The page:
Psychology / Psychological Type
Understanding Workplace Psychology
Even though psychology is a relatively young profession, workplace or organizational issues have been of great interest to psychologists since its foundation over one hundred years ago. This is not only because the majority of people spend about a third of their adult lives at work (although this is undoubtedly important) but because the workplace forces people to have to deal with each other in so many interesting ways. The realms of different interest to a psychologist are therefore legion but many of these should be of equal interest to today’s leader also. This is simply because anyone who managers people can benefit from a broad appreciation of the latest thinking in this field, and primarily using it as a way of gaining advantage in leading individuals to more successful results.
So what are the main areas of current industrial or organizational psychological interest? Although we cannot do it full justice in a short article such as this, there are six categories that are useful to look at in brief in considering the prevailing theory or main ideas. These are psychological theories about the job, the task, the team, the team leader, individual performance/motivation and finally the organization. Let’s therefore look at each of these in turn.
Before any individual is hired to work within an enterprise of any kind, psychologists have long advocated the use of careful job analysis. Job analysis involves the systematic collection of information about a job and can be done by either examining the tasks to be performed or by examining the knowledge, skills and abilities, or competencies required to successfully perform the work. The information obtained from a job analysis is used to create job-descriptions and the most appropriate recruitment or selection process. Modern psychology has evolved many time-saving devices and tools to assist in the hiring process including tests of ability, knowledge and personality, as well as guidelines for structured interviews (all designed to help evaluate evidence regarding the extent to which a person is a good fit or can perform well in the future). If an individual is carefully-chosen, not only will he or she do well in the selected role but is more likely to experience good job satisfaction (ensuring ongoing acceptable performance and even increasing levels of productivity and contribution).
Psychologists have strongly suggested that employee job satisfaction has been significantly linked to important job outcomes including attitudinal variables, absenteeism, employee turnover, and job performance. For instance, job satisfaction is strongly correlated with attitudinal variables such as job involvement, organizational commitment, job tension or pressure, frustration, and feelings of anxiety. Job satisfaction also affects an employee’s absentee behaviors and turnover from an organization with employees more likely to miss work or find other jobs if they are not satisfied.
Many psychologists have been interested in task design and assignment (and the issue of whether a task is best done by one person or several in combination). Also important in the mix here are issues such as skill variety, task identity, task significance, autonomy and feedback. There are two competing views here. One view is that tasks which appropriately fit the aptitude, knowledge and ability of an individual or group are likely to be challenging, interesting, and engaging (and people will be motivated to exert greater effort and perform better). Conversely, if tasks do not have this appropriate fit, individuals are likely to have less interest and engagement, will be consequently less motivated and may not perform the task well.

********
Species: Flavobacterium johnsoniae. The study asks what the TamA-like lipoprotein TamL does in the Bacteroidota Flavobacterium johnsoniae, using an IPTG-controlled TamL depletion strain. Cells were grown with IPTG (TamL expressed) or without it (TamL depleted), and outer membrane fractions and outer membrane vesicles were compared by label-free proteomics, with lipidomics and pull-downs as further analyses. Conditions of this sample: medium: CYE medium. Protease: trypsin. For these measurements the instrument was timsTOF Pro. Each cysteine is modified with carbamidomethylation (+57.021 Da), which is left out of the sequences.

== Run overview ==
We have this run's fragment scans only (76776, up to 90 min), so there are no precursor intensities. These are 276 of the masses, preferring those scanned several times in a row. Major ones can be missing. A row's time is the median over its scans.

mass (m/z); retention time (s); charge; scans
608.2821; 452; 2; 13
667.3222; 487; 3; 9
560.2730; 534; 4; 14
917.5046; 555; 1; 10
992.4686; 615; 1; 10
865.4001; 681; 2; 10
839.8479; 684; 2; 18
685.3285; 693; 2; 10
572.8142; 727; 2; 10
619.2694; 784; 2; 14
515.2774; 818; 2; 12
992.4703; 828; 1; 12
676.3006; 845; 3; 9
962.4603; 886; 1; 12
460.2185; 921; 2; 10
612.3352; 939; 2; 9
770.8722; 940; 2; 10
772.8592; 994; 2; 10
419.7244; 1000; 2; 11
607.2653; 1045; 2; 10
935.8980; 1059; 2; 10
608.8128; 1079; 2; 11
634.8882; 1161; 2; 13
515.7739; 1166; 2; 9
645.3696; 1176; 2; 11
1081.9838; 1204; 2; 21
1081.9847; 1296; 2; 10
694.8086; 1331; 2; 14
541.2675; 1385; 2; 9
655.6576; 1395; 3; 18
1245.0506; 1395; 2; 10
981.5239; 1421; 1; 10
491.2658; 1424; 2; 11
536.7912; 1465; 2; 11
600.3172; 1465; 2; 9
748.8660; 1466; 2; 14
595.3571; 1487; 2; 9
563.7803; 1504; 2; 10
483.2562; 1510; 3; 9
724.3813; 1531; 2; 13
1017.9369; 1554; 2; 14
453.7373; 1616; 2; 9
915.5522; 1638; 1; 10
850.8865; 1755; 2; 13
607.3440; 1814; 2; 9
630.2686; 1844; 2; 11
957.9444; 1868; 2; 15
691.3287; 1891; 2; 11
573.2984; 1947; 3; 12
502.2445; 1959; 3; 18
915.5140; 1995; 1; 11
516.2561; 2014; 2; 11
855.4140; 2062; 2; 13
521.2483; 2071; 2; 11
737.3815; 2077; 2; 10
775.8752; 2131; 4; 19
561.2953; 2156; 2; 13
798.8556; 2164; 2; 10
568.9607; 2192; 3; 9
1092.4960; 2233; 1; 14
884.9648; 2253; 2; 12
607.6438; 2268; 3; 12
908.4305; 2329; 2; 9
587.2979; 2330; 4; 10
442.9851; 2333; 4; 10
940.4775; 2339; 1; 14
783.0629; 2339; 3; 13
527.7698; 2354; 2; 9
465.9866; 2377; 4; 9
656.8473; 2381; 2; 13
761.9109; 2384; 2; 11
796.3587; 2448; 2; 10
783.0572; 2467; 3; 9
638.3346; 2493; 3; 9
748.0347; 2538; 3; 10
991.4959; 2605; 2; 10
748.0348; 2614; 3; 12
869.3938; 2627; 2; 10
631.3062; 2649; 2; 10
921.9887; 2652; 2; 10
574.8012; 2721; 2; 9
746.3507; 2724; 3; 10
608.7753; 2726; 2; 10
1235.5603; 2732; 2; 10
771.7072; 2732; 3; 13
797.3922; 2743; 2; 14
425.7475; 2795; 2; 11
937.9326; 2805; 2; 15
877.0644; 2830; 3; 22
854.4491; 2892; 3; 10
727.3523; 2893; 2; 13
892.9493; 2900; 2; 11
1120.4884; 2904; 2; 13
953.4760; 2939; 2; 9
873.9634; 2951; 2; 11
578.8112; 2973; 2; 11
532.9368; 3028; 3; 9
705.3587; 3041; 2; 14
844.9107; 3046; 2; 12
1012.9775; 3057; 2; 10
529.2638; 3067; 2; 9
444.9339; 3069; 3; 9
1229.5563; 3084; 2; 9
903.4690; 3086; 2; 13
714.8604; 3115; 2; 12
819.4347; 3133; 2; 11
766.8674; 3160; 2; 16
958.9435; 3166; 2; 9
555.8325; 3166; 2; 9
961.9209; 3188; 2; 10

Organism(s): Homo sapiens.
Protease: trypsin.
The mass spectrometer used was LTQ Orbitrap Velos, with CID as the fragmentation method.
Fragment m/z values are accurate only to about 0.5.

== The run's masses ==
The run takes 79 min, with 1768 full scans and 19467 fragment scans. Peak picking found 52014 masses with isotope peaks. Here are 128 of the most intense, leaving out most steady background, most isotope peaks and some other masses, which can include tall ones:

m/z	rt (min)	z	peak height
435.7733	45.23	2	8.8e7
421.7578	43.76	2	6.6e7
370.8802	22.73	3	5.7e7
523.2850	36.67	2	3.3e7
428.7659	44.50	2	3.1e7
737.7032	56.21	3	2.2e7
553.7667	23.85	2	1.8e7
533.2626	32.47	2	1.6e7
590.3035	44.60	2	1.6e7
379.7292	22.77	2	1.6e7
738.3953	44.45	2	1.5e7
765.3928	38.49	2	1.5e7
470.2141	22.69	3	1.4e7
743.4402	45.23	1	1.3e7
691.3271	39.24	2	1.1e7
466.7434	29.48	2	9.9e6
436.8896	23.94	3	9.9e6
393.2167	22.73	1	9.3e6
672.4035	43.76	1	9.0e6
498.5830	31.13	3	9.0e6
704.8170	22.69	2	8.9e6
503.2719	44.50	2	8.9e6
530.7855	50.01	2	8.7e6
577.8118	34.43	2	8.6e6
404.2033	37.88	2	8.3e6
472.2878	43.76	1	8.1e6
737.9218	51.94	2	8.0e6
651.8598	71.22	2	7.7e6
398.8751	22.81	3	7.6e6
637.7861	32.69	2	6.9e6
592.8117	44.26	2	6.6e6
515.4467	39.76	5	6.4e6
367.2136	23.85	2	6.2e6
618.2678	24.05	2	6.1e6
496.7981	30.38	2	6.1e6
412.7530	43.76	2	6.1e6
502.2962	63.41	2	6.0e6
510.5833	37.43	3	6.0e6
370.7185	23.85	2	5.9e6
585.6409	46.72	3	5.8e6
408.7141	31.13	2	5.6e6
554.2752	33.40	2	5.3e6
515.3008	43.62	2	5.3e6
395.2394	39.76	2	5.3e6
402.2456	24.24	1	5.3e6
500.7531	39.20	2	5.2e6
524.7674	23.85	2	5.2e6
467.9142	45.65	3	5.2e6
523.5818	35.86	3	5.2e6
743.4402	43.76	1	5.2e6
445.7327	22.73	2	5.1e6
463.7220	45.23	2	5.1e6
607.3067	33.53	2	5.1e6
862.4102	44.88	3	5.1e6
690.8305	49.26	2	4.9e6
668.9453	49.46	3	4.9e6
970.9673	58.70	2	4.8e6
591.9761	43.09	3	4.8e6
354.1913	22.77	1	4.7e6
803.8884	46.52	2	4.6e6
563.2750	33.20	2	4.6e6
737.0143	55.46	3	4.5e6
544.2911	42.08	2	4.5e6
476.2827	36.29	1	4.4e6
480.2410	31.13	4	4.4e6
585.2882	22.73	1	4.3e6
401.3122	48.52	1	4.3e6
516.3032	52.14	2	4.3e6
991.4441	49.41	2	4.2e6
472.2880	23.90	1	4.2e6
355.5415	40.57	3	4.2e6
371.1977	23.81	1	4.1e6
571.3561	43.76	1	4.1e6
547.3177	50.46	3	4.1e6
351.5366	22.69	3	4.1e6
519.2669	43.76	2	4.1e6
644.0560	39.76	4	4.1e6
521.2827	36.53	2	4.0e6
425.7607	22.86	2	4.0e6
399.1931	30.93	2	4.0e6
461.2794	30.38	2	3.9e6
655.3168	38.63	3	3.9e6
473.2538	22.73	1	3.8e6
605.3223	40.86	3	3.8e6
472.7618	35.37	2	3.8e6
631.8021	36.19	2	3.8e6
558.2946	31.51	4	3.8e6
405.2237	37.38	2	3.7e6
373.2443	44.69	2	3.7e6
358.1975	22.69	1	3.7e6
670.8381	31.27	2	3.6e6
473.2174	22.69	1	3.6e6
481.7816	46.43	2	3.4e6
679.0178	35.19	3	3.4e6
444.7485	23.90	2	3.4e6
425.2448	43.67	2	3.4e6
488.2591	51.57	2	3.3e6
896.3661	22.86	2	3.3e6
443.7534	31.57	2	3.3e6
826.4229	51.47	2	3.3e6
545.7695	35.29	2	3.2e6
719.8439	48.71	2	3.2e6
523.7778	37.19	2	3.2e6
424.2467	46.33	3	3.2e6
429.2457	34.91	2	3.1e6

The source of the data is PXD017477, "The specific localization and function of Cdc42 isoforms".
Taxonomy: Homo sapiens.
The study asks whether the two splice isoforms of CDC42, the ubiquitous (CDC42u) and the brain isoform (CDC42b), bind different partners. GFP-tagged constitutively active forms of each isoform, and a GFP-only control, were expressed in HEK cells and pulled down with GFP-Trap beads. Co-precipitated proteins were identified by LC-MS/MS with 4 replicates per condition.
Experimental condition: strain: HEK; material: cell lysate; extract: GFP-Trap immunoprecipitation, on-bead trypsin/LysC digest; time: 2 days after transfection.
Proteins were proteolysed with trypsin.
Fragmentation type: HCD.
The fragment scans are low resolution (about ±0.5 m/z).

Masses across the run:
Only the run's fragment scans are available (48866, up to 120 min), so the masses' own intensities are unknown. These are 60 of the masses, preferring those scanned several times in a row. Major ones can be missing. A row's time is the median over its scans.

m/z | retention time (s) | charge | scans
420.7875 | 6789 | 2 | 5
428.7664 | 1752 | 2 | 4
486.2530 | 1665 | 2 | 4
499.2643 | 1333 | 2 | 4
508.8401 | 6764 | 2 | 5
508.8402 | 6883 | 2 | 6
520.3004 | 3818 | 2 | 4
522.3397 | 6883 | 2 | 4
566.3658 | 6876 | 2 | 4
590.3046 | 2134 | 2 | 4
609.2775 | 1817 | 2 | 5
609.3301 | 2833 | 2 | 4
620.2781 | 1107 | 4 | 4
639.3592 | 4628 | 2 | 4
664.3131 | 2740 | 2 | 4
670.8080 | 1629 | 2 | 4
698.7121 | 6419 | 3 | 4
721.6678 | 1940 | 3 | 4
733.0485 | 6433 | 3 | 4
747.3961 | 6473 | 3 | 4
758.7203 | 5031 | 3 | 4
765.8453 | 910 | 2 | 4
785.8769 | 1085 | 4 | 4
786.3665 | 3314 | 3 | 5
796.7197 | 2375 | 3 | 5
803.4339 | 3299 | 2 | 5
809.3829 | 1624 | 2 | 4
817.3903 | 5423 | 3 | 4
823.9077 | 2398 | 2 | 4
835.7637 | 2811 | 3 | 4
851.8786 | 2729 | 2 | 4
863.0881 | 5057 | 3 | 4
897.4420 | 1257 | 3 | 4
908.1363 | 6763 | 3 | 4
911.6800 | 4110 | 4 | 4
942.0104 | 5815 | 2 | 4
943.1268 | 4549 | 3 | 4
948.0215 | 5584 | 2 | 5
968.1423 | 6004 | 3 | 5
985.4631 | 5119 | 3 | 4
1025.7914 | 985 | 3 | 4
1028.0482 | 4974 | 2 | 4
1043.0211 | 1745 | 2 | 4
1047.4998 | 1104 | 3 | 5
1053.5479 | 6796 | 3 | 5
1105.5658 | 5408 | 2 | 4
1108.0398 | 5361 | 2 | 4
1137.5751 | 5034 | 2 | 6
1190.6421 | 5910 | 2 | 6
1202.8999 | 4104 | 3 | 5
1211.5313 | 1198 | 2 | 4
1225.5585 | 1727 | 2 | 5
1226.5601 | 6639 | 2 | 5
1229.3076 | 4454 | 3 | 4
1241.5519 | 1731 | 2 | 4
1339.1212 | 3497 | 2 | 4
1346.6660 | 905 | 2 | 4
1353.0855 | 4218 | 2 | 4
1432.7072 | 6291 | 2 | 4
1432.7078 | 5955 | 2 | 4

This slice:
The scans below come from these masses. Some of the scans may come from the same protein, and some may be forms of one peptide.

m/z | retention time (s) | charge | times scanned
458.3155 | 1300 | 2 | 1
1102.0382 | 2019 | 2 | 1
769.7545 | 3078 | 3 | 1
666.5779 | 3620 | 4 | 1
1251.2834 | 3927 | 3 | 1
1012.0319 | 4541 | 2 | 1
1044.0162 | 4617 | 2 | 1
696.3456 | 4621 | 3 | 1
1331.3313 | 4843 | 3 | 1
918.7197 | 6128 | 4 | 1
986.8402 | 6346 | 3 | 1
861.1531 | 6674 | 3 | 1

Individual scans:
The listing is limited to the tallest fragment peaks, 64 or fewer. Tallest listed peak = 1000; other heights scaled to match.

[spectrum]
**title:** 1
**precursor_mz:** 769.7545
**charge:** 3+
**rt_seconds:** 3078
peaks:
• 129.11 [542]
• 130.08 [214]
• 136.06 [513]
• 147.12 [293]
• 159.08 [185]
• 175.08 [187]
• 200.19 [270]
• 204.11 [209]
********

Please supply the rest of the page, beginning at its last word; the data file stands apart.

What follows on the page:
The second view is that tasks provide an opportunity for people to “stretch” and learn new skills, so we should be concerned (at least some of the time) to let people take on less familiar or even completely new tasks. Such expansions of task assignments can make individuals, teams and team leaders more effective in the longer term and require each to spend greater amounts of time discussing and planning strategies and new approaches for completing assigned tasks (allowing for more creativity and innovation to occur). This theory has driven much of the drive towards multi-skilling in recent years.
Psychologists have conducted much research into the whole realm of “the team” and what makes a team effective (or not). Team effectiveness refers to the system of getting any group of people to work together effectively. The idea behind team effectiveness, of course, is that a group of people working together can achieve much more than if the individuals on the team were working on their own (and the much quoted saying is that ultimately “a Champion team will always beat a team of champions”).
One of the reasons organizations support the use of teams is the expectation of the delivery of better/ higher quality results. To achieve these types of results, highly skilled members on the team are more effective than teams built around those with lesser skills, and teams that include a diversity of skills typically achieve higher performance. Psychologists have also found that greater average cognitive ability of team members has been shown to consistently correlate to increased work group effectiveness. Therefore, organizations should ideally seek to assign teams with members that have a mix of aptitudes, skills, knowledge and style or personality. In this last category of personality diversity, the relationship between the traits of “agreeableness” and “conscientiousness” for example, and the overall performance of the team has regularly been shown to be positive. However, it should also be remembered that the differing personalities of individuals on the team can affect the team climate in a negative way, as members may clash and reduce team performance.